Women’s Month Wednesday: 3 Record-Breaking Athletes

Women’s Month Wednesday: 3 Record-Breaking Athletes


Mar. 17 2021, Published 4:55 a.m. ET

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2021 is the year of the woman in sports. In February this year, Sarah Thomas became the first woman in history to officiate a Super Bowl. Lori Locust and Maral Javadifar became assistant coaches for the Tampa Bay Buccaneers, and Brehanna Daniels became the first Black woman to be apart of a NASCAR pit crew.

For decades sports has been a male-dominated field from the players to the coaches, and even the sideline reporters, but every now and then, a woman comes along and gives the men a run for their money (no pun intended.)

1. Flo-Jo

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Take, for example, one of the most extraordinary women in sports, the iconic Flo-Jo. Florence Delorez Griffith-Joyner was a track and field athlete who set the world record for the fastest time completed at the 1988 Olympic Trials. Flo-Jo completed the 100m dash in 10.49 seconds. Joyner’s records for the 100m and the 200m have yet to be broken. Joyner gained six medals at the Olympic games including three gold, two silver, and one bronze.

2. Simone Biles 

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Or what about Simone Biles? Biles is the most decorated American gymnast with a combined total of 30 Olympic and World Championship medals at just 24 years-old. She’s also the first female African-American all-around world champion, the First woman to capture four gold medals at a single World Championships (2014 & 2015), and the first American woman in 23 years to win three all-around national titles.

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3. Kristi Toliver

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Kristi Toliver comes to mind when one thinks of women forging a path in sports. Toliver, a WNBA basketball player became the first woman in franchise history to hold a coaching position in the NBA for the Washington Wizards. As an assistant coach with the Wizards, Toliver helped the Mystics reach the WNBA Finals in 2019 for the first time.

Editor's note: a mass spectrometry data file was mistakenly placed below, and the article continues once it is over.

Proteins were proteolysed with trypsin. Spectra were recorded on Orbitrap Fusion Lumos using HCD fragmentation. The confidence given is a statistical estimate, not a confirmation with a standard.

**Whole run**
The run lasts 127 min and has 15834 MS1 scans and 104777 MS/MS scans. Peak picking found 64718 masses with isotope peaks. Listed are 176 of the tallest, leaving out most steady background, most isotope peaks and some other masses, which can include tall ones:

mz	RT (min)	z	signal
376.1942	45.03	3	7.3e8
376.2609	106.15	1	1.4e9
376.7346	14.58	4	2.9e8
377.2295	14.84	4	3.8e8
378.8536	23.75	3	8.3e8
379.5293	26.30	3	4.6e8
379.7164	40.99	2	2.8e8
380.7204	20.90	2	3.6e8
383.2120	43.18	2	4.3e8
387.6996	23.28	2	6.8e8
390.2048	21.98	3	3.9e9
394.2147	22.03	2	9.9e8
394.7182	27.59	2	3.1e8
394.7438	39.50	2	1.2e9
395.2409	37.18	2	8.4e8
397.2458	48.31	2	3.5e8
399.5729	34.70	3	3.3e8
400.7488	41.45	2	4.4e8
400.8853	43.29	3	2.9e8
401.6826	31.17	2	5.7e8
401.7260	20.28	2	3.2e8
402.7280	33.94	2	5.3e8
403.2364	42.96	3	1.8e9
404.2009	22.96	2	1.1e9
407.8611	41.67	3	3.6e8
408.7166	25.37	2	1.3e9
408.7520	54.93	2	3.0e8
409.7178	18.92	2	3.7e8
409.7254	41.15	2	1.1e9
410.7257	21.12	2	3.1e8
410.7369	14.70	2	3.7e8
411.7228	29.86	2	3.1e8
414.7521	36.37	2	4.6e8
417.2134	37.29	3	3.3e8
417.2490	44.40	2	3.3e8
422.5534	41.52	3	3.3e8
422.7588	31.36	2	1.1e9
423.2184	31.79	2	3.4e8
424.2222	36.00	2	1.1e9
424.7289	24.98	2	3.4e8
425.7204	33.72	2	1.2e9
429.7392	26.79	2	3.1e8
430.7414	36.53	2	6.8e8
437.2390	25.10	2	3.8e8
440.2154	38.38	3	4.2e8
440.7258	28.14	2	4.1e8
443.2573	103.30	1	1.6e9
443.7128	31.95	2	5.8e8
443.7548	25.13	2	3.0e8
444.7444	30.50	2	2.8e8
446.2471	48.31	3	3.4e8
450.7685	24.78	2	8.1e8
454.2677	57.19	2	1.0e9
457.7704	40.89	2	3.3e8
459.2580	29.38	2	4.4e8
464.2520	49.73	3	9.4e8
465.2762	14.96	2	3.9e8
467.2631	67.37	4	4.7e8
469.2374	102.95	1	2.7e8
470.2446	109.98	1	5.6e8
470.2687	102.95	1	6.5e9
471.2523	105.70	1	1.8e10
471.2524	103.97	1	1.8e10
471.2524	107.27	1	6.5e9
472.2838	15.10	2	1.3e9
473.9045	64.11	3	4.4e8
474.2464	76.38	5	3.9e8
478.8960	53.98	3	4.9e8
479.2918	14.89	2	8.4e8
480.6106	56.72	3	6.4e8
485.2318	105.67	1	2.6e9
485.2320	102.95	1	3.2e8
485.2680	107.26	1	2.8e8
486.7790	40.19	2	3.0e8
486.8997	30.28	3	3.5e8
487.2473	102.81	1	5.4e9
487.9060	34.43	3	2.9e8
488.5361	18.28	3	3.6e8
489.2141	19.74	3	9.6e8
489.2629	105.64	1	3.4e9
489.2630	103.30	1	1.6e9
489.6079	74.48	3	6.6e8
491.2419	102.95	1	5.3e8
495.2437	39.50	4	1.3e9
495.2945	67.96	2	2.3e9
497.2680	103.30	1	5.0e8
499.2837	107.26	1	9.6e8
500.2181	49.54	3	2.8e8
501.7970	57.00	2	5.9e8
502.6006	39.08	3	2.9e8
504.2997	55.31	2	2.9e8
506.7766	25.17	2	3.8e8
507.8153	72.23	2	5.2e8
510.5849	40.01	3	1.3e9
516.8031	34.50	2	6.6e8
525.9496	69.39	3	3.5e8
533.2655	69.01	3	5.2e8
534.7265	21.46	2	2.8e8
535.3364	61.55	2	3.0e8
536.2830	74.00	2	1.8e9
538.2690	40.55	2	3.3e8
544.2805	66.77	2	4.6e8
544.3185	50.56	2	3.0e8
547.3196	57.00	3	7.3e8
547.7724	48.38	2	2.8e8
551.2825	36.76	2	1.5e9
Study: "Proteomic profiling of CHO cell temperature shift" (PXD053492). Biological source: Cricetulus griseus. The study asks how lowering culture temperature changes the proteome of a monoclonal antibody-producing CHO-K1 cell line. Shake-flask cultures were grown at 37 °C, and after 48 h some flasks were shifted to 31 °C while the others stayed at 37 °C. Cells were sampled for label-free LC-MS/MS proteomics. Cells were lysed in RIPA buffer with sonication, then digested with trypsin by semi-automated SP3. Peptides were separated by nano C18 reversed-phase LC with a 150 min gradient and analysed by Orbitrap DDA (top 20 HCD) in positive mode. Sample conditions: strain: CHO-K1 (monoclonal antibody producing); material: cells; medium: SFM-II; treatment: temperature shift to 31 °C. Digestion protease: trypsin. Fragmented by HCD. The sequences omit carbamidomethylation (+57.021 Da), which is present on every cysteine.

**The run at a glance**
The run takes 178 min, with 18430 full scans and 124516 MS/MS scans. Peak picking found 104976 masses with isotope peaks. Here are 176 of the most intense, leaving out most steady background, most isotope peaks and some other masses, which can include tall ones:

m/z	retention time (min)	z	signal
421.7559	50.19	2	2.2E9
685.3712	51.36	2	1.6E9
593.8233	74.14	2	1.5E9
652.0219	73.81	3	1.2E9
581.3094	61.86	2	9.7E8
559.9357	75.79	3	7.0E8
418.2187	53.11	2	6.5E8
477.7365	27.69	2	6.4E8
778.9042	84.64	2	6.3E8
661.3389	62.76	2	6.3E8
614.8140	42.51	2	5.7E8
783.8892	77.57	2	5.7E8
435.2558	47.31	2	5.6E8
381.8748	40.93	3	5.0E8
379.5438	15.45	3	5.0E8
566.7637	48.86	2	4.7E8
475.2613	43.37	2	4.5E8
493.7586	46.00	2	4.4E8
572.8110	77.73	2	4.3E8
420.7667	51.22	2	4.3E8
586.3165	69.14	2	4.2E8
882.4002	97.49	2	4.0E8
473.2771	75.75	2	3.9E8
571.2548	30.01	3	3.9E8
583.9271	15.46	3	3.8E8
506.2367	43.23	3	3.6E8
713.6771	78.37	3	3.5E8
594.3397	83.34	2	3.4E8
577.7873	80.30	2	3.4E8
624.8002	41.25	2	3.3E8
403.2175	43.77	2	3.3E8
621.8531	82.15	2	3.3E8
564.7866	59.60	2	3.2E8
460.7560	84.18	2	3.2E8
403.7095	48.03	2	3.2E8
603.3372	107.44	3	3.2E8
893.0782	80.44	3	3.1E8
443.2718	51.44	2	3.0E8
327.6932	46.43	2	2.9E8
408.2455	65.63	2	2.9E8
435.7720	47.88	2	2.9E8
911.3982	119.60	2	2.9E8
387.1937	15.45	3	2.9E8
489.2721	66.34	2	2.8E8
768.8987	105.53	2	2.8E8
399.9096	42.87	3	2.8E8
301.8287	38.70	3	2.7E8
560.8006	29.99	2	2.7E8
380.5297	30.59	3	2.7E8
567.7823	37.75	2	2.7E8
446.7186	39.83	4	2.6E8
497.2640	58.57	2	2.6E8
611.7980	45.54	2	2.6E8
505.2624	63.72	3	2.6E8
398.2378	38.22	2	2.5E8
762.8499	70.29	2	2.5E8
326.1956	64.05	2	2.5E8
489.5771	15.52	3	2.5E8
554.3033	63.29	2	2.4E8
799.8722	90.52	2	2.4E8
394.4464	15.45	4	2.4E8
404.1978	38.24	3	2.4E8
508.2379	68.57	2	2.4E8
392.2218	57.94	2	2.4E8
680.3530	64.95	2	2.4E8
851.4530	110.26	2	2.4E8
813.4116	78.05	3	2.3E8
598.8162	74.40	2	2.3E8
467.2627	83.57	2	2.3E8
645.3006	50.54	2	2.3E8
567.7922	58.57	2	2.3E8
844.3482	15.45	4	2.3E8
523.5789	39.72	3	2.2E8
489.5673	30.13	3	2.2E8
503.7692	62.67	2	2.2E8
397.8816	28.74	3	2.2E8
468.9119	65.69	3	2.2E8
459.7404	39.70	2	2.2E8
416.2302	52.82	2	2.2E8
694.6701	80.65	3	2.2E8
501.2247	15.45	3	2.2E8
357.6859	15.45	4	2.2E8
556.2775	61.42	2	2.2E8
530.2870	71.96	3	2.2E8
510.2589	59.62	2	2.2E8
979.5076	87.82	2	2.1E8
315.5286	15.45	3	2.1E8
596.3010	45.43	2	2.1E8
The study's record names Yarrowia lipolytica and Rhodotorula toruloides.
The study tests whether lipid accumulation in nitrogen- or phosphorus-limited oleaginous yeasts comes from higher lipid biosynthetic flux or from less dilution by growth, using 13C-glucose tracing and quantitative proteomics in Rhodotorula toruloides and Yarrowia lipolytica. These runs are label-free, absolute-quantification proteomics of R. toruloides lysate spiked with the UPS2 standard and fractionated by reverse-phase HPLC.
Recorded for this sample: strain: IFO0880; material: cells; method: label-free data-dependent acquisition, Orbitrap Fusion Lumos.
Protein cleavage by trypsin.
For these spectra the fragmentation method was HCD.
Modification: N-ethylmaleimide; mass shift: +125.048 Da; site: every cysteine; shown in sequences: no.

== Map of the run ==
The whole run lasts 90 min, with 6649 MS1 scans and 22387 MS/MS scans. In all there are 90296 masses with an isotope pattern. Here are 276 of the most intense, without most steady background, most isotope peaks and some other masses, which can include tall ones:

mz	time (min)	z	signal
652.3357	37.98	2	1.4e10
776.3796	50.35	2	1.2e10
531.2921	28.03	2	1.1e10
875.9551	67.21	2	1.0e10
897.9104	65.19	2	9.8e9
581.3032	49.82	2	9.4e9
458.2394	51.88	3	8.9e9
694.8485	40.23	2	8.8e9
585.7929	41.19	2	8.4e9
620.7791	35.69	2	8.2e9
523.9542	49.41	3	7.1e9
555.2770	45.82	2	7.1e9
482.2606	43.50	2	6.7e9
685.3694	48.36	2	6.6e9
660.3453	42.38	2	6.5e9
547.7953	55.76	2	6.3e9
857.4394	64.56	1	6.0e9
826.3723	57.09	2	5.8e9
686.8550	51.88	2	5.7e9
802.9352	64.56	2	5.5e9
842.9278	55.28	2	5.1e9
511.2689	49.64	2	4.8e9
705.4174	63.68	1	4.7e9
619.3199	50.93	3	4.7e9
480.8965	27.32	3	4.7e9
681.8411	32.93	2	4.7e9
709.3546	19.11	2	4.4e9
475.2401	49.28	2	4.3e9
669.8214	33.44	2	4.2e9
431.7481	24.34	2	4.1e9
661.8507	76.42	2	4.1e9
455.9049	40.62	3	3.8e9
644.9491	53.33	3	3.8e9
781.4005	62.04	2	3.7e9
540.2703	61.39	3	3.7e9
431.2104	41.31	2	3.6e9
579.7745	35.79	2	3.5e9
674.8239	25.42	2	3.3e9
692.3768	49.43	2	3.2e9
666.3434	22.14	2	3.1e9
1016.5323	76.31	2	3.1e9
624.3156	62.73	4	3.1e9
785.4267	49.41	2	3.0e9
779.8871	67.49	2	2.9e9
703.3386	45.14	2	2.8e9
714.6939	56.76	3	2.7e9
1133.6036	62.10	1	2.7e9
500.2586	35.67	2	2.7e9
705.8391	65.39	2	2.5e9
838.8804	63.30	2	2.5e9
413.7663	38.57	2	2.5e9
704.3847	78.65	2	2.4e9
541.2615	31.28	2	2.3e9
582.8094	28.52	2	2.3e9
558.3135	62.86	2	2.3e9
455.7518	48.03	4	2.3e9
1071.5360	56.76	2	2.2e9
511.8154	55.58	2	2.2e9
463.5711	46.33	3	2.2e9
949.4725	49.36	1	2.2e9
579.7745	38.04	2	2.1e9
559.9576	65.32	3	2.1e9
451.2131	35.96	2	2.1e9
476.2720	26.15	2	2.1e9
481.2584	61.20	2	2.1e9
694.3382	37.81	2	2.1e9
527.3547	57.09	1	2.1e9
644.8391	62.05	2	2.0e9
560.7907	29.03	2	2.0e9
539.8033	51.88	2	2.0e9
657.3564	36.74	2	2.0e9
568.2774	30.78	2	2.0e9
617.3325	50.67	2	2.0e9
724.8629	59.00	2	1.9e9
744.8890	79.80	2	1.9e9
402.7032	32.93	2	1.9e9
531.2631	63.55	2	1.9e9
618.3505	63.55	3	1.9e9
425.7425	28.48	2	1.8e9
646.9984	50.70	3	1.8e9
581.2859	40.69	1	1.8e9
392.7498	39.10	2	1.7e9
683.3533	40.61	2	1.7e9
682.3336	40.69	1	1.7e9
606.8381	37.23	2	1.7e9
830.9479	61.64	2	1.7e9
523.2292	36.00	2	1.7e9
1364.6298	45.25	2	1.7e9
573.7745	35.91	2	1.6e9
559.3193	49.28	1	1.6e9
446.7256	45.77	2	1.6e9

The Woman’s National Basketball Association (WNBA) has again scored A’s across the board for their racial and gender diversity in hiring according to a study from The Institute for Diversity and Ethics in Sports (TIDES) for the 16th straight year in a row.

TIDES issued an A-plus for the league’s overall racial and gender grades in the 2020 season.

“It’s definitely the standard among the pro sports leagues that we cover,” said TIDES director and lead report author Richard Lapchick to the Associated Press.

TIDES reviews five professional leagues including the NBA, NFL, MLB, Major League Soccer, and the WNBA.

The report card for the league showed numerical scores up from the previous year with the study pointing out that the league has gone 16 straight years earning at least an A in all three overall categories in the TIDE report card.

The league earned an overall 97.4 score, up from 94.8 for the 2019 report. That increase relied on a four-point jump in gender hiring (98.0), while the racial score climbed slightly from 95.6 in 2019 to 96.7 in 2020.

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At the WNBA league office, women held 60.9% of professional positions, compared to 48.9% the previous year, ending a run of four straight declines. People of color filling 50% of positions.

Women also held 58.3% of team President/CEO roles, the first time they made up the majority of that category. Women also held 35 of 69 positions (50.7%) of team vice president or higher positions, the highest percentage in the history of the study.

Not only did the study examine the league for an overall score, but the league was also examined for positions at headquarters as well as at the team level.

“They have regularly moved the bar upwards instead of downwards,” Lapchick stated. “We see fluctuations year to year in all the other report cards. But the WNBA has been consistently in this exact spot.”

At the time of the study, there are only three women working as team general managers. According to Lapchick, the areas that need improvement in the general score for general managers and head coaches.

“At the WNBA, we’re encouraged to have had many all-time highs in this year’s Race and Gender Report Card,” league commissioner Cathy Engelbert said in a statement. “That said, we remain committed to continuing to be one of the most inclusive and progressive leagues, and will remain vigilant in our focus on developing league and team cultures that promote diverse hiring at all levels.”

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By: Michelle Richardson

Michelle Richardson is an Emmy award-winning Journalist based out of the DMV. Born and raised in Baltimore, MD Richardson has worked for CBS, ABC, Hearst Television, and is the Freelance Arts, Culture, and Entertainment Reporter for THE AFRO-AMERICAN NEWSPAPER in her hometown. Richardson obtained her B.S. from The University of Baltimore in Corporate Communication and is currently in the process of obtaining her Masters in Broadcast Journalism from Georgetown University.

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